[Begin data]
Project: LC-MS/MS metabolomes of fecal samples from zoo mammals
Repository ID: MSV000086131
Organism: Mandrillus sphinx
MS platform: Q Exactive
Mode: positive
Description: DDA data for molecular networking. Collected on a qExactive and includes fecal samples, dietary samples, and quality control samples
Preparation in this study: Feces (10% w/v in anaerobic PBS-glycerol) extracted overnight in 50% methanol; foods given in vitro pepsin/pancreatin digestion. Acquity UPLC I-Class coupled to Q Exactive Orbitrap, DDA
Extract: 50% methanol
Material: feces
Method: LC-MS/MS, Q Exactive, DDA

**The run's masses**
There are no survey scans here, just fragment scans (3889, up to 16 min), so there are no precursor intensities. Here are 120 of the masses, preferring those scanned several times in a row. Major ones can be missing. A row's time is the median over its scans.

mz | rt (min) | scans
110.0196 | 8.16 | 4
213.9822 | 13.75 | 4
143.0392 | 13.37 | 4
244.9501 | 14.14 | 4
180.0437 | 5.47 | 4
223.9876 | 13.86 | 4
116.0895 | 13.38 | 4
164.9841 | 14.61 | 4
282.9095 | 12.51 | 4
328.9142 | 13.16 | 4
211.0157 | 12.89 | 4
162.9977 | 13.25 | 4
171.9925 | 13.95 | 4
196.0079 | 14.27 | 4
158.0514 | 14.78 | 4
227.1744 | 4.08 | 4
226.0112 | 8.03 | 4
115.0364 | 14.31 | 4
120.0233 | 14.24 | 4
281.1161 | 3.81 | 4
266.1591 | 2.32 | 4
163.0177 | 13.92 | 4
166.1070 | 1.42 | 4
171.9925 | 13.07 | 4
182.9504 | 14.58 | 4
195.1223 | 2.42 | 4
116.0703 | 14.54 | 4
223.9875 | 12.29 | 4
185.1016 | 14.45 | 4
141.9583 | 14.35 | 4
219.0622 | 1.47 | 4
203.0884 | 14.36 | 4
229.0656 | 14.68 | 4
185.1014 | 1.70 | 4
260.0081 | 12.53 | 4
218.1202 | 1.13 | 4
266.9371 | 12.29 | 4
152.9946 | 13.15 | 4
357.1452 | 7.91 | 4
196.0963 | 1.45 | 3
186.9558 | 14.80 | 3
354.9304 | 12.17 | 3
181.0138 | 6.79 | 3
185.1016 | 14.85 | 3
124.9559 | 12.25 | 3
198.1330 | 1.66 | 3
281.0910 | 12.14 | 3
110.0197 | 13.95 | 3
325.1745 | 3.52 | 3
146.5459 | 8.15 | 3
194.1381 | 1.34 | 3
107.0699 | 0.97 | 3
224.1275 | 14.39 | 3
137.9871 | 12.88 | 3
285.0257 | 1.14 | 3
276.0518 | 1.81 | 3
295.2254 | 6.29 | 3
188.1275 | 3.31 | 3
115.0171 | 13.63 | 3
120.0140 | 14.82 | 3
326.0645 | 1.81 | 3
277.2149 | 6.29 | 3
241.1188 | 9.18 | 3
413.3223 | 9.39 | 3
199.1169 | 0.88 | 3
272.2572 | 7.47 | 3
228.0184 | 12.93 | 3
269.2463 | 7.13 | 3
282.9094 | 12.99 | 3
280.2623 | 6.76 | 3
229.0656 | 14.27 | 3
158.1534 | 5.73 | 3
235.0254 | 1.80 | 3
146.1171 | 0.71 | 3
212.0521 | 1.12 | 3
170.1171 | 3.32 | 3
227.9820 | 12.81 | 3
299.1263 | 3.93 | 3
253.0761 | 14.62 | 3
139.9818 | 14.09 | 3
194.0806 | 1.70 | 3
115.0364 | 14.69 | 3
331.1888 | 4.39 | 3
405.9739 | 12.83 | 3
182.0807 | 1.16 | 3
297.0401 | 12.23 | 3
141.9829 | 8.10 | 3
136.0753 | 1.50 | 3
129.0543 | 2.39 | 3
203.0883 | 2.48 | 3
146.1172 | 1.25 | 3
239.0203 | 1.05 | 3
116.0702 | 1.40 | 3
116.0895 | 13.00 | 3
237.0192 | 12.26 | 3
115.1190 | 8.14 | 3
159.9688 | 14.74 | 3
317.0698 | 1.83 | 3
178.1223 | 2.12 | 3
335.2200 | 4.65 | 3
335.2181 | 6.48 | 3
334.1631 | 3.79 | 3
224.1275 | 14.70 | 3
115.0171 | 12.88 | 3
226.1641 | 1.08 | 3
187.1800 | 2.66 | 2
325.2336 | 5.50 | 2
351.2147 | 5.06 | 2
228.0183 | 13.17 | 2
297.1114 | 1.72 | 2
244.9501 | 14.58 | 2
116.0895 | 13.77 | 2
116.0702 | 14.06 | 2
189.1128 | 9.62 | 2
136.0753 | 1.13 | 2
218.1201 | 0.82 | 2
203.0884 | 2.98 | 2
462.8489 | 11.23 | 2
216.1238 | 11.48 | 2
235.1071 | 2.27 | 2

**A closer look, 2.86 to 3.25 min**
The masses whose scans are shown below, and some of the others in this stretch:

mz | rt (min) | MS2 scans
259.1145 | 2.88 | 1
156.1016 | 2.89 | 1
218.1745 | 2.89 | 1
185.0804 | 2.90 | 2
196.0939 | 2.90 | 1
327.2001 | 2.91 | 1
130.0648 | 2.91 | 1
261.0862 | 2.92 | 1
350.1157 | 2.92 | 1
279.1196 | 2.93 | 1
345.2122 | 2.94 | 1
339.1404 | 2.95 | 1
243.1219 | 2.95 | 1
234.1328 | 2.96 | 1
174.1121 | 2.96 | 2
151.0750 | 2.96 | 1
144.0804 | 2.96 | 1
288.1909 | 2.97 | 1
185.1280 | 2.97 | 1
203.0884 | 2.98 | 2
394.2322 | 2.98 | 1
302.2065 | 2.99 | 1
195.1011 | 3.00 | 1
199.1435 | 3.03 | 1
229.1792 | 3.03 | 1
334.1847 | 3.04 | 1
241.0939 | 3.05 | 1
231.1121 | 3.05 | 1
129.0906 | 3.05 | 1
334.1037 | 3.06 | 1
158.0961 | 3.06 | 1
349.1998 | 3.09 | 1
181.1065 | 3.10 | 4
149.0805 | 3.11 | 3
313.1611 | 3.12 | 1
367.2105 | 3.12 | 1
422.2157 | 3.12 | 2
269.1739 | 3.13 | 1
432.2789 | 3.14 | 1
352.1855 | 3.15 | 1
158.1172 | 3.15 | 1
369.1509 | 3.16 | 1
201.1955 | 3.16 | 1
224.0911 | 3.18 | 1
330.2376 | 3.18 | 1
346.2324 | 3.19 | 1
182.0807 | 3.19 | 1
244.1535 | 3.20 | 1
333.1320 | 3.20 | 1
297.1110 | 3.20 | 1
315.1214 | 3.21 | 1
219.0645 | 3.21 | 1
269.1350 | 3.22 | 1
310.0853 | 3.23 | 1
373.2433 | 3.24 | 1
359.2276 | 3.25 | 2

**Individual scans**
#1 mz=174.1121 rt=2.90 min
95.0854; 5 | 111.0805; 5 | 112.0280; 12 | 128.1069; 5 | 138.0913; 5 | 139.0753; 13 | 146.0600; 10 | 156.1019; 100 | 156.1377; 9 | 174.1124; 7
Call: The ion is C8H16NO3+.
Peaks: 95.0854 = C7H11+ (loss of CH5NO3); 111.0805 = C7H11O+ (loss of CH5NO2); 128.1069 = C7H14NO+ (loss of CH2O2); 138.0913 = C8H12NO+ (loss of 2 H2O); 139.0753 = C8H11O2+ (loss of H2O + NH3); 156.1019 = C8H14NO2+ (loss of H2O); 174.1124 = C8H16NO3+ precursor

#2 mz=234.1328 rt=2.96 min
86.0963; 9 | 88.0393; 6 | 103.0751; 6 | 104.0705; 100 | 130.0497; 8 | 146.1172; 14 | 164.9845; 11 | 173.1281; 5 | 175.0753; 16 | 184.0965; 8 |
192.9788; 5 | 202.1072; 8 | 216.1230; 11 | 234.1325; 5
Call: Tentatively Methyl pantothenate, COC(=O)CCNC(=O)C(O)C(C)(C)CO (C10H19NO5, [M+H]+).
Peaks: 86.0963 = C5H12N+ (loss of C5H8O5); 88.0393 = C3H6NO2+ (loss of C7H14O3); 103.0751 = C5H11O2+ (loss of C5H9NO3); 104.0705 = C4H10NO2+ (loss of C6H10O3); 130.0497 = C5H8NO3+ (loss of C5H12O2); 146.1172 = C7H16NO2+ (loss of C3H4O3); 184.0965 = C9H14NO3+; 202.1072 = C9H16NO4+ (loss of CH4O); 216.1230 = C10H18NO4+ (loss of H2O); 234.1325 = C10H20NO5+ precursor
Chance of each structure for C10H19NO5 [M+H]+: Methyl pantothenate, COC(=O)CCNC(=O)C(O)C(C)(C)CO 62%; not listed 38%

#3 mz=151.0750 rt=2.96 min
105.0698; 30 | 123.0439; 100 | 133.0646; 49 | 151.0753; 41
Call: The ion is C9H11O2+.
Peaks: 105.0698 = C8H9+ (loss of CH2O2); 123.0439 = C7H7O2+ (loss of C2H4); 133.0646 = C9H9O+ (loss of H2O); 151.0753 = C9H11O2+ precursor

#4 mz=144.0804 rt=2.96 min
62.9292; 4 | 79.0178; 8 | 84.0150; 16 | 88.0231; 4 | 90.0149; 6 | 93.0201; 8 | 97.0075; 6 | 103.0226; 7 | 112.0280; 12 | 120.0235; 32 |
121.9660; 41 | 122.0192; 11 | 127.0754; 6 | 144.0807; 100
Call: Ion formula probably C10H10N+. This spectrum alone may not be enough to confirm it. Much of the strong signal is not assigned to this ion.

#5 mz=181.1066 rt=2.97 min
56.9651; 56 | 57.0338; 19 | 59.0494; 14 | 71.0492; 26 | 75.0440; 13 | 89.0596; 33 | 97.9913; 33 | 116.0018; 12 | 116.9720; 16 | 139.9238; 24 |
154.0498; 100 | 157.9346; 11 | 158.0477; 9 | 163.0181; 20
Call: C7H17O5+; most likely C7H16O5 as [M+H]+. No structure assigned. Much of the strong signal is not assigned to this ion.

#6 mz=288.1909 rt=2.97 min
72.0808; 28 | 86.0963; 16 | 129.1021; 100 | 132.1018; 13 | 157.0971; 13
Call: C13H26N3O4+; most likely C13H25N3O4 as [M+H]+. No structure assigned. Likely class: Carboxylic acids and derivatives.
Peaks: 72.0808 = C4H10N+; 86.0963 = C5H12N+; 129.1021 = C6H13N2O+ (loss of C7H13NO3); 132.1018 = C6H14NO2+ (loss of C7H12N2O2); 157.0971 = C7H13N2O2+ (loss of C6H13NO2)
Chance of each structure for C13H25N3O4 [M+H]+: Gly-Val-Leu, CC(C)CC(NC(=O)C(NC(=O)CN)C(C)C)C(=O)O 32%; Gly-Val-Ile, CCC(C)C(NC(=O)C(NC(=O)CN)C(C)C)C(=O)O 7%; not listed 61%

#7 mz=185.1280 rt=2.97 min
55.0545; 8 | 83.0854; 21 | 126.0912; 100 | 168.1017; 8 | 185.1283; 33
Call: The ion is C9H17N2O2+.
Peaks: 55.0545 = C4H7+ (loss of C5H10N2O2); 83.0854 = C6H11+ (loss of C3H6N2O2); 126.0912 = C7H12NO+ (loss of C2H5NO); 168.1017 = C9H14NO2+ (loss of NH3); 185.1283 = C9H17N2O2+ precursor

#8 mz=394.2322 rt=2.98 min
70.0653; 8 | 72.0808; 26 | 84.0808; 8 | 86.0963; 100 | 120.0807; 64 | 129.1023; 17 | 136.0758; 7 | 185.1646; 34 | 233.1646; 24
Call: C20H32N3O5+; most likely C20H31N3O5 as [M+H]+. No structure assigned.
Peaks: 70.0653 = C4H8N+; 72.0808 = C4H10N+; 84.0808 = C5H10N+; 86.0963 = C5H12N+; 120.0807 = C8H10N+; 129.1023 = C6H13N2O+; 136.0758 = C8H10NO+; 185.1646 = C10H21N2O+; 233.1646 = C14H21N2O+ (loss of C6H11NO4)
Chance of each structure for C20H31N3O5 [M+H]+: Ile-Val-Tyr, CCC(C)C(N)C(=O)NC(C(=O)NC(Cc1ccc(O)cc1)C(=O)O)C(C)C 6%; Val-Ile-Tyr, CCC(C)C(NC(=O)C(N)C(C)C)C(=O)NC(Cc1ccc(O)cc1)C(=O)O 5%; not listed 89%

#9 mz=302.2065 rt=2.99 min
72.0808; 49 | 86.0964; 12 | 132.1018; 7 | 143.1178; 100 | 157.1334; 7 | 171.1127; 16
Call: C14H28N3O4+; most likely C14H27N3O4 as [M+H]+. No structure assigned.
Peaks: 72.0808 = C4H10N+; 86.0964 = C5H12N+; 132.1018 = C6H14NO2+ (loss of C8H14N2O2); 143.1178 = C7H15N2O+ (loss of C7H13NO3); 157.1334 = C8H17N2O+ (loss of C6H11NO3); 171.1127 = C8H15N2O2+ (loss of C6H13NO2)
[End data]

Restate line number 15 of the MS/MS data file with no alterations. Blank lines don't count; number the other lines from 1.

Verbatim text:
213.9822 | 13.75 | 4